Protein marker ties maternal inflammation to autism risk
Women who have high levels of C-reactive protein (CRP), a marker of inflammation, early in their pregnancies are at increased risk of having children with autism, reports a study published 22 January in Molecular Psychiatry1.
Of 677 women in the study, those whose CRP levels are in the top ten percent of the group are 80 percent more likely to have children with autism compared with those in the bottom ten percent.
The study suggests that preventing certain causes of inflammation may help decrease autism risk, says lead investigator Alan Brown, professor of clinical psychiatry and clinical epidemiology at Columbia University in New York.
It also adds to growing evidence that the immune system plays a role in autism risk. Previous studies have shown that infections such as rubella or the flu during pregnancy increase the risk of having a child with autism.
“It’s not a huge effect, but it’s very significant,” says Paul Patterson, professor of biology at the California Institute of Technology, who was not involved with the study. “It’s another nail in the coffin on the case that inflammation — probably infection — during pregnancy is a risk factor for the offspring.”
CRP is produced in the liver in response to anti-inflammatory messengers called cytokines. The protein level rises in response to all types of inflammation, including infections, chronic inflammatory disorders such as arthritis, and injuries to any tissue in the body.
“The point of CRP is that it’s nonspecific, but it is sensitive,” says Thomas Insel, director of the National Institute of Mental Health, who was not involved in the study. “The fact that [risk of autism] has gone up tells you that you’ve got to do some digging to see what may be driving it, because there are lots of ways to get elevated CRP.” (The institute funded part of the study.)
For the study, Brown’s team tapped the Finnish Maternity Cohort, a repository of 1.6 million blood samples collected from more than 810,000 pregnant women during the first to early-second trimester. These account for 98 percent of Finland’s pregnancies since 19832.
Since 1987, Finland has recorded childhood psychiatric diagnoses, allowing researchers to learn which women have children with autism. Of the 1.2 million births since 1987, researchers identified 1,132 children diagnosed with autism.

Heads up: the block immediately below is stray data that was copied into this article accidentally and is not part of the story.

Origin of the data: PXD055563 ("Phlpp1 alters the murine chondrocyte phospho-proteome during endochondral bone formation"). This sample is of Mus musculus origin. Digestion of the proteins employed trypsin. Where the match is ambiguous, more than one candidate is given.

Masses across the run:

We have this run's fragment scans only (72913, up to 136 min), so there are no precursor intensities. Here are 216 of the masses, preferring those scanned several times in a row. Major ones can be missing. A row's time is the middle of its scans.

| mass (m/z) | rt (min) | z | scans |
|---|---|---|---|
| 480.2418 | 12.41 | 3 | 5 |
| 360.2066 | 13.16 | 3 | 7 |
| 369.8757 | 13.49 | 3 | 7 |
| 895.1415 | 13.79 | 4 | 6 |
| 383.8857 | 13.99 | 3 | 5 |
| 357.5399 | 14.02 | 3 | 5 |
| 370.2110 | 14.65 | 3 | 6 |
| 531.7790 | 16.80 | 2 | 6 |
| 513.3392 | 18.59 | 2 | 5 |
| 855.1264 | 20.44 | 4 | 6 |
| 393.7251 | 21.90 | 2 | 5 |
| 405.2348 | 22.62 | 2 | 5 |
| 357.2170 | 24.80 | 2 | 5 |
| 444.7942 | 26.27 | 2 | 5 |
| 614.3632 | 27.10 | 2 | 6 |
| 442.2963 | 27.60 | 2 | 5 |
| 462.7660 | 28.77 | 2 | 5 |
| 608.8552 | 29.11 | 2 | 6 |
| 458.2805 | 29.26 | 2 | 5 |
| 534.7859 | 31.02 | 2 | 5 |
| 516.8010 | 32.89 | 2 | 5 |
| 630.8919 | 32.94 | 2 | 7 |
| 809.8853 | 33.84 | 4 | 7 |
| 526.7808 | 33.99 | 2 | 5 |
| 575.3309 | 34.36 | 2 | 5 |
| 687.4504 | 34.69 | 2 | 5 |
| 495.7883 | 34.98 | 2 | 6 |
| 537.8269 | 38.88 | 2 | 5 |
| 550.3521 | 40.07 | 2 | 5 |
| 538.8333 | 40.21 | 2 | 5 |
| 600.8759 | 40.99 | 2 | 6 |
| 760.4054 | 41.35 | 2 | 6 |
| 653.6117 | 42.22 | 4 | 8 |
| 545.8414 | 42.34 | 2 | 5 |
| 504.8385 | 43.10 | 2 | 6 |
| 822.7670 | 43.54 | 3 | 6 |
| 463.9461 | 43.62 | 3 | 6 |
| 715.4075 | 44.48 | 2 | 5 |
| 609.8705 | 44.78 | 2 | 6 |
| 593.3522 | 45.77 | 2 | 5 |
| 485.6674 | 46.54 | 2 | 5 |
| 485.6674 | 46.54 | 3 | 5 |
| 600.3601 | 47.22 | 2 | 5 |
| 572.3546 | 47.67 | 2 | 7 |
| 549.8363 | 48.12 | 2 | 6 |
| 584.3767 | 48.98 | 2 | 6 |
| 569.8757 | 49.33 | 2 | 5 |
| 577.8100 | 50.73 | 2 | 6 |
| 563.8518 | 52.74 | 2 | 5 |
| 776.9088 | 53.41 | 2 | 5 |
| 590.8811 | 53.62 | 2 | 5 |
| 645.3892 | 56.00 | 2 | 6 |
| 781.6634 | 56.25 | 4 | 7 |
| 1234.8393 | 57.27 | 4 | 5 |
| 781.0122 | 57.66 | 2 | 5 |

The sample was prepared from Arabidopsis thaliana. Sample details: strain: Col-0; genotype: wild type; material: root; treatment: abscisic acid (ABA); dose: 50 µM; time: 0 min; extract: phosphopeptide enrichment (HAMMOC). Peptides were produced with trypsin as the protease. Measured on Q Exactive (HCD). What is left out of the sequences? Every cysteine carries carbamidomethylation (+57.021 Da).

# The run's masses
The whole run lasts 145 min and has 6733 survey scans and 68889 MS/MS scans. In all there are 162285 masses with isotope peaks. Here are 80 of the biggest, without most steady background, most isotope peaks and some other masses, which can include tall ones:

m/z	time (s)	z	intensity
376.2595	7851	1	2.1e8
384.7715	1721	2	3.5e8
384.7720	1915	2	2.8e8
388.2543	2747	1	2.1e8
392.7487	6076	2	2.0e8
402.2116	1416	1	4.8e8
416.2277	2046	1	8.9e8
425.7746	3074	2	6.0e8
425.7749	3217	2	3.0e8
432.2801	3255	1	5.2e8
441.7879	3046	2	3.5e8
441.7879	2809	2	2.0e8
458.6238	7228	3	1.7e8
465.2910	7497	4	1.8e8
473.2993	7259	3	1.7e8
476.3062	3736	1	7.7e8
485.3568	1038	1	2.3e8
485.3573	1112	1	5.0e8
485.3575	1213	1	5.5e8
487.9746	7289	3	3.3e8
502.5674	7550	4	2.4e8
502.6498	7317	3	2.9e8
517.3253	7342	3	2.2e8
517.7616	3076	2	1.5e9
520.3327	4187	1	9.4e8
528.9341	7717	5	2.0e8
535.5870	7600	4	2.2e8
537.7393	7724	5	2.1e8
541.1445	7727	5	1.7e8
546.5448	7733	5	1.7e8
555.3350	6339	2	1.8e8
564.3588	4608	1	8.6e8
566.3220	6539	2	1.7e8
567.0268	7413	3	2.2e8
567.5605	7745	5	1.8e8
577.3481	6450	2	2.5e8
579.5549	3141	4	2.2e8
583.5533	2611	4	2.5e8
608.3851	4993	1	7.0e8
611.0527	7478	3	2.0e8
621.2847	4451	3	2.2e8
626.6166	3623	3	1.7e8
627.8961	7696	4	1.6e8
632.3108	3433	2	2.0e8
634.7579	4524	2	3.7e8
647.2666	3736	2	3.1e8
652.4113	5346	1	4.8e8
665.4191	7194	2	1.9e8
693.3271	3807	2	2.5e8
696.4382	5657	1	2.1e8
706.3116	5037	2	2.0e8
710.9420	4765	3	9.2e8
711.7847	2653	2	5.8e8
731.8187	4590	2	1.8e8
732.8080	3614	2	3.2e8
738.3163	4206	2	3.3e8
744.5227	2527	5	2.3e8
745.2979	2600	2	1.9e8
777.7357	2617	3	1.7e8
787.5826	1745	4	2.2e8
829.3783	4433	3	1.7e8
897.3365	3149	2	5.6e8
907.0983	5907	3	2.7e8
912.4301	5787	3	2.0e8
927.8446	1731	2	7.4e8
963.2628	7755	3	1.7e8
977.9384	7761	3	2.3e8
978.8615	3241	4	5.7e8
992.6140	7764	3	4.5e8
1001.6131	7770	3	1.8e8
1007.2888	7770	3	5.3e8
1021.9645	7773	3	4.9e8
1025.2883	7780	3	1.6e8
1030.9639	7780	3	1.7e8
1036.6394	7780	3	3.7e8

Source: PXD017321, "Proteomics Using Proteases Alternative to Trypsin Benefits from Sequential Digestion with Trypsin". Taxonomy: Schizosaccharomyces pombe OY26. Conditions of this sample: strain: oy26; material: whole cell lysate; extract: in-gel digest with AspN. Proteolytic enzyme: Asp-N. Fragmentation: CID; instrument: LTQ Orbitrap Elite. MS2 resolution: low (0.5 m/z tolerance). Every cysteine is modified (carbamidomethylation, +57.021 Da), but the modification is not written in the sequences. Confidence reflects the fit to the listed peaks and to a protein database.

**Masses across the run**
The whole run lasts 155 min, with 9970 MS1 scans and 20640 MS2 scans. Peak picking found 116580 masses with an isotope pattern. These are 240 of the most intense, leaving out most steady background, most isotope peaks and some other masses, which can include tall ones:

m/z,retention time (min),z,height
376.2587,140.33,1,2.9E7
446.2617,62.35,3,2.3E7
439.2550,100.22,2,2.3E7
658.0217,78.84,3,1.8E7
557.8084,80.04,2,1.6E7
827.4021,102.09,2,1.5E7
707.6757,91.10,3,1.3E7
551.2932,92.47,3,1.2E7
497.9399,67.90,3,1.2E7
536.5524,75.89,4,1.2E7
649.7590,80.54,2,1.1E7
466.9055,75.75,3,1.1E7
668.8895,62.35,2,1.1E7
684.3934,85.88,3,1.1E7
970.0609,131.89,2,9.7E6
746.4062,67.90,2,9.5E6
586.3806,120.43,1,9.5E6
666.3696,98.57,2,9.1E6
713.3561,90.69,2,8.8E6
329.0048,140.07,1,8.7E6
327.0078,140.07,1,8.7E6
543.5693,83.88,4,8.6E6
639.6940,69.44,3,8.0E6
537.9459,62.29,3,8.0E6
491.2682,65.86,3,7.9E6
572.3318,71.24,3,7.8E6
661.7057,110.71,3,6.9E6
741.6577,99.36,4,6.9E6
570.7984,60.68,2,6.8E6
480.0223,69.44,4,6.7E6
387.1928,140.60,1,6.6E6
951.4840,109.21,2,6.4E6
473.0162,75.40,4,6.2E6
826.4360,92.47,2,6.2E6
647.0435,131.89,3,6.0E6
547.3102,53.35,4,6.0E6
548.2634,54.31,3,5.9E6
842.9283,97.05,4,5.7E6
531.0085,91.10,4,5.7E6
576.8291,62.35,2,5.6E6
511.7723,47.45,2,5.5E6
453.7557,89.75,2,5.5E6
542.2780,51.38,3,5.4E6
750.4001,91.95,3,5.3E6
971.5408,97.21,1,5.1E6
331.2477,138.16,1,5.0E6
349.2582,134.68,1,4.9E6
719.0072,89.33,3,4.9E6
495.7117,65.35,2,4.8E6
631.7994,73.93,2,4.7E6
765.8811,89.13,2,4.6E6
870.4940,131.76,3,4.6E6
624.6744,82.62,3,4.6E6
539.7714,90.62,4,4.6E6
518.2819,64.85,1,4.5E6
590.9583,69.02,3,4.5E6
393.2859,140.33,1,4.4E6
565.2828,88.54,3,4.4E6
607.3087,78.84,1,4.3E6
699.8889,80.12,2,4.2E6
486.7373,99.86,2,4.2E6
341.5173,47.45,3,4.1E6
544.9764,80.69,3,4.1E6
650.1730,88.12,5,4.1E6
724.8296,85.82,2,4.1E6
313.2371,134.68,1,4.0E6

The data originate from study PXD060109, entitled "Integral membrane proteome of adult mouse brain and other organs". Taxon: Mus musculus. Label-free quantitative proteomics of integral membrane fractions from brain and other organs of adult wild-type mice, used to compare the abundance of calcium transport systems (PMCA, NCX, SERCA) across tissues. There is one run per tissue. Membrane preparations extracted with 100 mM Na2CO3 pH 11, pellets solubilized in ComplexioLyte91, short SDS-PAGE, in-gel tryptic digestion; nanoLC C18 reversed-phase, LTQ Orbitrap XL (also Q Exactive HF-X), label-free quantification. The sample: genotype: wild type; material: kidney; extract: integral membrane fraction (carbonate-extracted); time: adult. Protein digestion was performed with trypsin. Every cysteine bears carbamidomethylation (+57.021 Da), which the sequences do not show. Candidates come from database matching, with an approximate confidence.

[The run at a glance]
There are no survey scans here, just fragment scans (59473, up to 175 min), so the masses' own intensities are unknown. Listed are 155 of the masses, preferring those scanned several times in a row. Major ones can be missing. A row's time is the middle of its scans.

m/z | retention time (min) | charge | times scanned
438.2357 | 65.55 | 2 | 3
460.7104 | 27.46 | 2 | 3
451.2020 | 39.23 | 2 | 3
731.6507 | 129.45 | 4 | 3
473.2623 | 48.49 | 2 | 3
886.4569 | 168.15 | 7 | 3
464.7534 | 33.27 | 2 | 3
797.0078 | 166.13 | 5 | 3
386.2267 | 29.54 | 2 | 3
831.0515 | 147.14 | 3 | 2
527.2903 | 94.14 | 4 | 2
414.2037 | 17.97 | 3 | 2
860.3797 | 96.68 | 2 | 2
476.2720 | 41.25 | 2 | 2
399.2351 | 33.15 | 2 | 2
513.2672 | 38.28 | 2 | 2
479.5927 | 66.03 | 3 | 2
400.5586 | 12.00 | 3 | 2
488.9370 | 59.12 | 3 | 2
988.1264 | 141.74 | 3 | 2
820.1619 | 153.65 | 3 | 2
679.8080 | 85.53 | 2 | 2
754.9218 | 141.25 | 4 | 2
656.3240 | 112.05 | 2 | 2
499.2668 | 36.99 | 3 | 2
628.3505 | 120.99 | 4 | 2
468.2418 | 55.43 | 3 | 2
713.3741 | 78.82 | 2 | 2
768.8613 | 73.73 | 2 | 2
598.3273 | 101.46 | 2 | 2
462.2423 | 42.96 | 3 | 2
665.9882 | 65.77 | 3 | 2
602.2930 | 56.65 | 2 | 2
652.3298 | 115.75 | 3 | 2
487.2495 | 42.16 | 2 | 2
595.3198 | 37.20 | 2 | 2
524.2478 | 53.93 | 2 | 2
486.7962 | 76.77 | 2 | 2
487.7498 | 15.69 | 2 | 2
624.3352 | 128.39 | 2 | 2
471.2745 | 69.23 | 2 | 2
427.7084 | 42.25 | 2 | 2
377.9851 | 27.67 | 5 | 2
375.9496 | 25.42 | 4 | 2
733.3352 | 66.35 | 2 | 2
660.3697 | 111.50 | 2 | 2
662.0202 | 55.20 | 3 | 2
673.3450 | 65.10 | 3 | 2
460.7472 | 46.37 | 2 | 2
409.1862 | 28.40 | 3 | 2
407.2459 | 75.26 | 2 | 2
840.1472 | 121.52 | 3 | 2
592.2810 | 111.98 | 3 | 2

To confirm the accuracy of the diagnoses, Brown’s group randomly chose 80 children, evaluated them using the Autism Diagnostic Interview-Revised and found that 77 of them meet the criteria for autism.
“They actually did validate the diagnosis, which is usually not done,” Insel says. “They deserve a lot of credit for having done that very heavy-lifting kind of work.”
Brown’s team looked at 677 of the women whose children have autism, and compared them with 677 women whose children do not. They then examined a number of possible factors associated with autism, including maternal and paternal age and mental illness in either parent. None explain the relationship between CRP levels and autism risk.
When the researchers analyzed the autism group’s blood samples based on levels of CRP, they found the top 20 percent of women are 43 percent more likely to have children with autism compared with the lowest 20 percent.
“We’re getting now an emerging story about the possibility that inflammation is at least a fellow traveler with autism and may be involved even more directly in some causal mechanism,” Insel says.
Brown plans to explore the interplay between CRP and other maternal factors, including environmental influences such as an illness and genetic risk factors.
It’s not yet clear whether elevated CRP raises autism risk specifically or developmental disorders generally. Brown says he hopes to investigate other disorders for a link with the protein.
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1: Brown A.S. et al. Mol. Psychiatry Epub ahead of print (2013) PubMed
2: Lampi K.M. et al. J. Autism Dev. Disord. 41, 1090-1096 (2011) PubMed